Today, BP announced that it has begun using sensitive electronic equipment to detect differences in the rock’s electromagnetic field in an effort to pinpoint the metal pipes inside the wellbore. Based on what they find, they’ll make adjustments every few hundred feet in an effort to intercept those pipes and kill the gusher by pumping it full of tons of heavy drilling mud and then concrete.
The stakes riding on those adjustments are enormous, and the chance of failure, at least on the first try, is huge.
“The engineers will tell you that they have a 95 percent chance of success” in killing a runaway gusher with a relief well, said Bruce Bullock, the director of the Maguire Energy Institute at Southern Methodist University in Dallas. “But that depends on how you define success. It’s quite unlikely they’ll hit it on the first stab.”
“They’re aiming at a salad plate thousands of feet down,” Bullock said: a 7-inch pipe buried in concrete, 12,000 feet below the seafloor.
Every time a relief well misses, its crew must back up the drill bit and try again. Last year, a relief well aimed at capping a blowout in the Timor Sea off Australia* missed its target four times before connecting. Each new effort took an average of another week of drilling, for a total delay of 27 days after the drillers began closing on their target.
A similar delay at the Deepwater Horizon site would mean as much as 1.62 million barrels more crude dumped into the Gulf — more than 68 million gallons — if the latest government estimates of the flow are accurate.
Many obstacles lie in the way of the relief well, not least of which are the same vagaries of subsurface strata and gas pockets that put the Deepwater Horizon 43 days behind schedule before bad decisions and equipment failures sent it to the bottom of the Gulf.
Uncertainty waits even once the drillers pierce the Deepwater Horizon pipe. That’s when they’ll try to plug the well with drilling mud and concrete. The idea is that the heavy mud will counteract the pressure that’s forcing the oil up the well pipe.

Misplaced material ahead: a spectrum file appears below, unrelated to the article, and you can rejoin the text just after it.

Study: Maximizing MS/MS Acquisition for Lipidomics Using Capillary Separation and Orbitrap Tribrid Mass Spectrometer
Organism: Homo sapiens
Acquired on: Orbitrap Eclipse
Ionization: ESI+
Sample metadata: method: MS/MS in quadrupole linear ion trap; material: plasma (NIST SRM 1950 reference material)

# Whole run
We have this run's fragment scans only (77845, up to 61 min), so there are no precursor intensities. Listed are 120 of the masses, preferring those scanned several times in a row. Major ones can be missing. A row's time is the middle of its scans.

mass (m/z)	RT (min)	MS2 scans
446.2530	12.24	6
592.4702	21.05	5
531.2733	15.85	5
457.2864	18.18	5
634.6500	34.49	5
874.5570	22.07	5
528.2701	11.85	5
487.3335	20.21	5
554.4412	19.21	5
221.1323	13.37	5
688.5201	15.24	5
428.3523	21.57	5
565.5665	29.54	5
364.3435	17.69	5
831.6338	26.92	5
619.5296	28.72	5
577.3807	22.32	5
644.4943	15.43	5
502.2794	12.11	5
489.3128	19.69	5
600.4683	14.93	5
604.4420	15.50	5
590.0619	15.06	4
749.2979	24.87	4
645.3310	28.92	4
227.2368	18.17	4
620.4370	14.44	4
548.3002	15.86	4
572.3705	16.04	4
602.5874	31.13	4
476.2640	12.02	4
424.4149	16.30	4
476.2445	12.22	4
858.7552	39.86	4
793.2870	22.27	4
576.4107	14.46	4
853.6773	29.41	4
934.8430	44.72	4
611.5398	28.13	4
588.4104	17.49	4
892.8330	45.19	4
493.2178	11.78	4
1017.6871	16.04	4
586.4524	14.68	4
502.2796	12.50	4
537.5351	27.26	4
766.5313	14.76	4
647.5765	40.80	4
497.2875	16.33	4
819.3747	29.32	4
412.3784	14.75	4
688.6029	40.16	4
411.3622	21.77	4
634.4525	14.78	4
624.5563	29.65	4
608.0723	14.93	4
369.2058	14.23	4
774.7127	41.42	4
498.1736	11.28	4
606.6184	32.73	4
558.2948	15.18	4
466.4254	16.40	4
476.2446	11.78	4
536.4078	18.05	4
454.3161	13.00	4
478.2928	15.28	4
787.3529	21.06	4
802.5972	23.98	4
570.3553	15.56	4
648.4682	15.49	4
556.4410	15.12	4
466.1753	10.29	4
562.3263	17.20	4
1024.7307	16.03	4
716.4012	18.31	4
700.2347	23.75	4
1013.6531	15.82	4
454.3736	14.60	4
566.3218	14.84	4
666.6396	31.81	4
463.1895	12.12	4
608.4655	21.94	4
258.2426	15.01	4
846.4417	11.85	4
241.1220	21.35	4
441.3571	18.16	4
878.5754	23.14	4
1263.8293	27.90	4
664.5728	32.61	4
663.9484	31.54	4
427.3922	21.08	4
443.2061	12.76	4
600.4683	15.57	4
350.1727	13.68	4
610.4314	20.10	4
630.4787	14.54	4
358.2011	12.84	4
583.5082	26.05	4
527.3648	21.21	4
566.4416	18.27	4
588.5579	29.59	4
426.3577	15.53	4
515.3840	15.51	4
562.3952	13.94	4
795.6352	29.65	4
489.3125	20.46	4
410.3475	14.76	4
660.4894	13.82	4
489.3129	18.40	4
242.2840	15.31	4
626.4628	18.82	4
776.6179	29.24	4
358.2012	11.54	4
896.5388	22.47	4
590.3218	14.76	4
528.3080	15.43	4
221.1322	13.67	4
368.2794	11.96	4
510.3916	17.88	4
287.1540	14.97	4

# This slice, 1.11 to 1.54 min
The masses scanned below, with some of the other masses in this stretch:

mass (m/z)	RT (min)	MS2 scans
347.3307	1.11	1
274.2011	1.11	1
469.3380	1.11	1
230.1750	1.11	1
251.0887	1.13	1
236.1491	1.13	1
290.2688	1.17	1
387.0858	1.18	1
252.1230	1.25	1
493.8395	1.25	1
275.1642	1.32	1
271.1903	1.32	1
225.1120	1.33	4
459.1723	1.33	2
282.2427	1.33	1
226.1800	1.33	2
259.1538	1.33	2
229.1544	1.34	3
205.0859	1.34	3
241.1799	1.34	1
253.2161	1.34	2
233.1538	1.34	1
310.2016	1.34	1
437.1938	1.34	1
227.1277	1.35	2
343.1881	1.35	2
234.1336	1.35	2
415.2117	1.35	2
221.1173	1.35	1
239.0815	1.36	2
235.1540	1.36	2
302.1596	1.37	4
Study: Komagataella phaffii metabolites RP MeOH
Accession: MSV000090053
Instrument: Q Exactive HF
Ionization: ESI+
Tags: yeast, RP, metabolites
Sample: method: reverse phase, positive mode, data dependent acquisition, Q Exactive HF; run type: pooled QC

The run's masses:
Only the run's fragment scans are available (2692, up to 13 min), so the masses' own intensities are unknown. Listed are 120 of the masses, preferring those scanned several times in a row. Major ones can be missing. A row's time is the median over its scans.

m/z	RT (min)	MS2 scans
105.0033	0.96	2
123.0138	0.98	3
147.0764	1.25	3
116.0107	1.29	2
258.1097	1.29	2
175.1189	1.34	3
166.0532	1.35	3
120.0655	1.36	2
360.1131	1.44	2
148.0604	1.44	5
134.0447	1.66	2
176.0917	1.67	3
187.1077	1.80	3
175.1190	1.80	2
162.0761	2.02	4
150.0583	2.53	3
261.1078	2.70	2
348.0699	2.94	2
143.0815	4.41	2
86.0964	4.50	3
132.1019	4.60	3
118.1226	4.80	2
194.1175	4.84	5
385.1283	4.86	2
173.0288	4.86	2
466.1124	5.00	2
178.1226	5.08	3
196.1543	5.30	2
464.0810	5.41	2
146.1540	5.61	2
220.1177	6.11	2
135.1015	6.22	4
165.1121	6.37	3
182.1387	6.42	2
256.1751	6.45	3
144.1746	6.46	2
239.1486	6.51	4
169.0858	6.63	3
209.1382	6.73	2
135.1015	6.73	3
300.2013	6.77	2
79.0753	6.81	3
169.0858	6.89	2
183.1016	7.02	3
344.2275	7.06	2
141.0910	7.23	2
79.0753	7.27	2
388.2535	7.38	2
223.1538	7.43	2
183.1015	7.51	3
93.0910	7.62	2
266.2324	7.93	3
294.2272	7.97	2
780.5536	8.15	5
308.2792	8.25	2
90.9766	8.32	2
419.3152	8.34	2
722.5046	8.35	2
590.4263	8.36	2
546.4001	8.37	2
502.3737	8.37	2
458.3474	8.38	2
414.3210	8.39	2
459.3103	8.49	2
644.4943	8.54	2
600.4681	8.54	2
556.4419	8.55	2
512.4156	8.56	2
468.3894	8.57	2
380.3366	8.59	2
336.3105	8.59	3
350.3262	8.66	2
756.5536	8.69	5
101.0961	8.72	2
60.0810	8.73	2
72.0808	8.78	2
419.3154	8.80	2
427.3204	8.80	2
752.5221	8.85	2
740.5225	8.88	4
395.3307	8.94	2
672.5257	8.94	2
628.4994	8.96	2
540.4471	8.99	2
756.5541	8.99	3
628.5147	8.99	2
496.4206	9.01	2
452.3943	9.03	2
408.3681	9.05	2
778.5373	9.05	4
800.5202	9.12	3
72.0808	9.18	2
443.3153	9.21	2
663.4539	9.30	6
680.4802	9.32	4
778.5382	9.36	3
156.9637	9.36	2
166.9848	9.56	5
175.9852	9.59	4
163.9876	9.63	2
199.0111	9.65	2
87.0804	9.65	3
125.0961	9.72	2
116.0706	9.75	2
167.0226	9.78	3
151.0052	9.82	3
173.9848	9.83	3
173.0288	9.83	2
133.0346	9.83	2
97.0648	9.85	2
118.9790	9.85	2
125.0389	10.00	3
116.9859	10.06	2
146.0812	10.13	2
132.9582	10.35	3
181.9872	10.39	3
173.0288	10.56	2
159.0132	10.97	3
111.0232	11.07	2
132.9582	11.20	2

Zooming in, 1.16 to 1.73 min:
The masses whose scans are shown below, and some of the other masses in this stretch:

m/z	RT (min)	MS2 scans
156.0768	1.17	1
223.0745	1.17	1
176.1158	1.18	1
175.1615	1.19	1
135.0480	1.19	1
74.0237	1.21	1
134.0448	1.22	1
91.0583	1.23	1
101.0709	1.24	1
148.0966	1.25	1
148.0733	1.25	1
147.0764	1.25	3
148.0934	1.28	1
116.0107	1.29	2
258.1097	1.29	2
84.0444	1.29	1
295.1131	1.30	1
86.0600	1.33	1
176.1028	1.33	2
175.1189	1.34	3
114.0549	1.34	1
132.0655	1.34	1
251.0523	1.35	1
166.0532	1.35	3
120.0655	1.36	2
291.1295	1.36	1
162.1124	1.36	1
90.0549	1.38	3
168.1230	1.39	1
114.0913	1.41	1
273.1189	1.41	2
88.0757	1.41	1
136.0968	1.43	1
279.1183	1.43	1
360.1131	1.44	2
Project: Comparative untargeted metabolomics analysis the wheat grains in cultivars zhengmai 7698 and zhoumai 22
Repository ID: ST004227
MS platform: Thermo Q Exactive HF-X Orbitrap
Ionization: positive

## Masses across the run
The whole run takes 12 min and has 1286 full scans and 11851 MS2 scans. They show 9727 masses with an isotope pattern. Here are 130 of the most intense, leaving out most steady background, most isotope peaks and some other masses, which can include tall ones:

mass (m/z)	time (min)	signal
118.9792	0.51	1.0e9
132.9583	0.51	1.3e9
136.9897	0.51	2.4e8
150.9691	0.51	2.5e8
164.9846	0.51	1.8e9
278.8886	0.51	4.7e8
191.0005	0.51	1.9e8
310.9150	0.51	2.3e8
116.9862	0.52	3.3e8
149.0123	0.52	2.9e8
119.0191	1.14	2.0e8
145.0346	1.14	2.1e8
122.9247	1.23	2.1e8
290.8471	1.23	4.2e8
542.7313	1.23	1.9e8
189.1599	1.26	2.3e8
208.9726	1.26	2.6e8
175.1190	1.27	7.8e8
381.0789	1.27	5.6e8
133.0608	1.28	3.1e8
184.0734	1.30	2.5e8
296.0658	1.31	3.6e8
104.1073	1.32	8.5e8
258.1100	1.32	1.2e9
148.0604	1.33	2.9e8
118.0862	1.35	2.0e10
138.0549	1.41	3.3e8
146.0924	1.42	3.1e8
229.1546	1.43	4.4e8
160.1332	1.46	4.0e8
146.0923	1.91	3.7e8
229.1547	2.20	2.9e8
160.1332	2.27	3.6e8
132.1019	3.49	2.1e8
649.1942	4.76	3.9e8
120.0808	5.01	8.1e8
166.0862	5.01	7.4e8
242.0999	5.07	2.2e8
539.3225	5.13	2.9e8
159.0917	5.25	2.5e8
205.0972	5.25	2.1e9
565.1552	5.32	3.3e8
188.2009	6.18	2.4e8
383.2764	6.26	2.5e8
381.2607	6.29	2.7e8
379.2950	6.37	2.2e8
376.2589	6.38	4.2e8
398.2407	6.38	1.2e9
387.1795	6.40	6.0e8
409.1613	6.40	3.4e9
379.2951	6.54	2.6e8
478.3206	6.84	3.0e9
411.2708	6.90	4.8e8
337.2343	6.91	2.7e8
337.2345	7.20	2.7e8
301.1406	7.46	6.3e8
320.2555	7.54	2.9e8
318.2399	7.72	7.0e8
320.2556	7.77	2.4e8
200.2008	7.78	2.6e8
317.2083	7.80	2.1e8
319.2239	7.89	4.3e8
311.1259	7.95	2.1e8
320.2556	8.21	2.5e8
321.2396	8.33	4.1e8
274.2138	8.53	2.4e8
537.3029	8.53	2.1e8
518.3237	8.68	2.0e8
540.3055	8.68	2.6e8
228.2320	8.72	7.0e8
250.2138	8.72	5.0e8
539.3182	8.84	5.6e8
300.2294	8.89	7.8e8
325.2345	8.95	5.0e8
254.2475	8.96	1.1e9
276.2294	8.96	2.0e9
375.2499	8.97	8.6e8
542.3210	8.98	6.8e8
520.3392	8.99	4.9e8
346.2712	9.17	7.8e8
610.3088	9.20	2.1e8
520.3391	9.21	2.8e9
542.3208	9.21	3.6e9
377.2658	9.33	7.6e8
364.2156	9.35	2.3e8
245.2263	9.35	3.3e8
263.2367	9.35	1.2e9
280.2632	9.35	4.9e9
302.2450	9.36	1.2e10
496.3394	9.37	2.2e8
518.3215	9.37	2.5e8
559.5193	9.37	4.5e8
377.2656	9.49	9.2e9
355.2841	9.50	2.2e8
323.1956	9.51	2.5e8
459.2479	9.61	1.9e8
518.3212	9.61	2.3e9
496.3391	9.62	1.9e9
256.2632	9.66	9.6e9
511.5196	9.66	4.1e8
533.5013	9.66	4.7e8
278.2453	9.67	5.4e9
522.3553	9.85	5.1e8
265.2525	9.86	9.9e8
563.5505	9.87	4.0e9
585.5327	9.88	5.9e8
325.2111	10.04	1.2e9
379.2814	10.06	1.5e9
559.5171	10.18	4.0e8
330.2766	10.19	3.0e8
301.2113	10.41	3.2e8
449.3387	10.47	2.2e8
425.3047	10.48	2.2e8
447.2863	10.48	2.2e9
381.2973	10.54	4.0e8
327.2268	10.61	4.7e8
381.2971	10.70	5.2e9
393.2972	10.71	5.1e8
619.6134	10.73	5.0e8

However, such plans have failed before, according to studies of previous relief well attempts, either because the mud didn’t weigh enough or the drillers didn’t have enough of it.
Officials also acknowledge that the plan could be defeated if the well was seriously damaged by the explosion of methane gas that sank the Deepwater Horizon rig and took a mile of pipe down with it.
*That would be the Montara Oil Spill.
The Montara oil spill was an oil and gas leak and subsequent slick that took place in the Montara oil field in the Timor Sea, off the northern coast of Western Australia. It is considered one of Australia’s worst oil disasters.. The slick was released following a blowout from the Montara wellhead platform on August 21, 2009, and continued leaking until November 3, 2009 (in total 74 days), when the leak was stopped by pumping mud into the well and the wellbore cemented thus “capping” the blowout.
And how familiar it all sounds.
A leaking Australian oil well is likely to pour oil into the Timor Sea for nearly two months before it can be stopped, the operator said on Sunday, as environmentalists expressed grave fears for rare wildlife.
Rig operator PTTEP Australasia said it planned to drill a relief well and pour mud to stop the leak, which began on Friday with a blow-out more than three kilometers (two miles) deep.
It would take 20 days to bring a new offshore drilling rig by barge from Singapore, plus four weeks to drill, the company said in a statement.
Asked if this meant the well would flow for nearly two months, a company spokesman told Reuters: “That is pretty much the estimation.”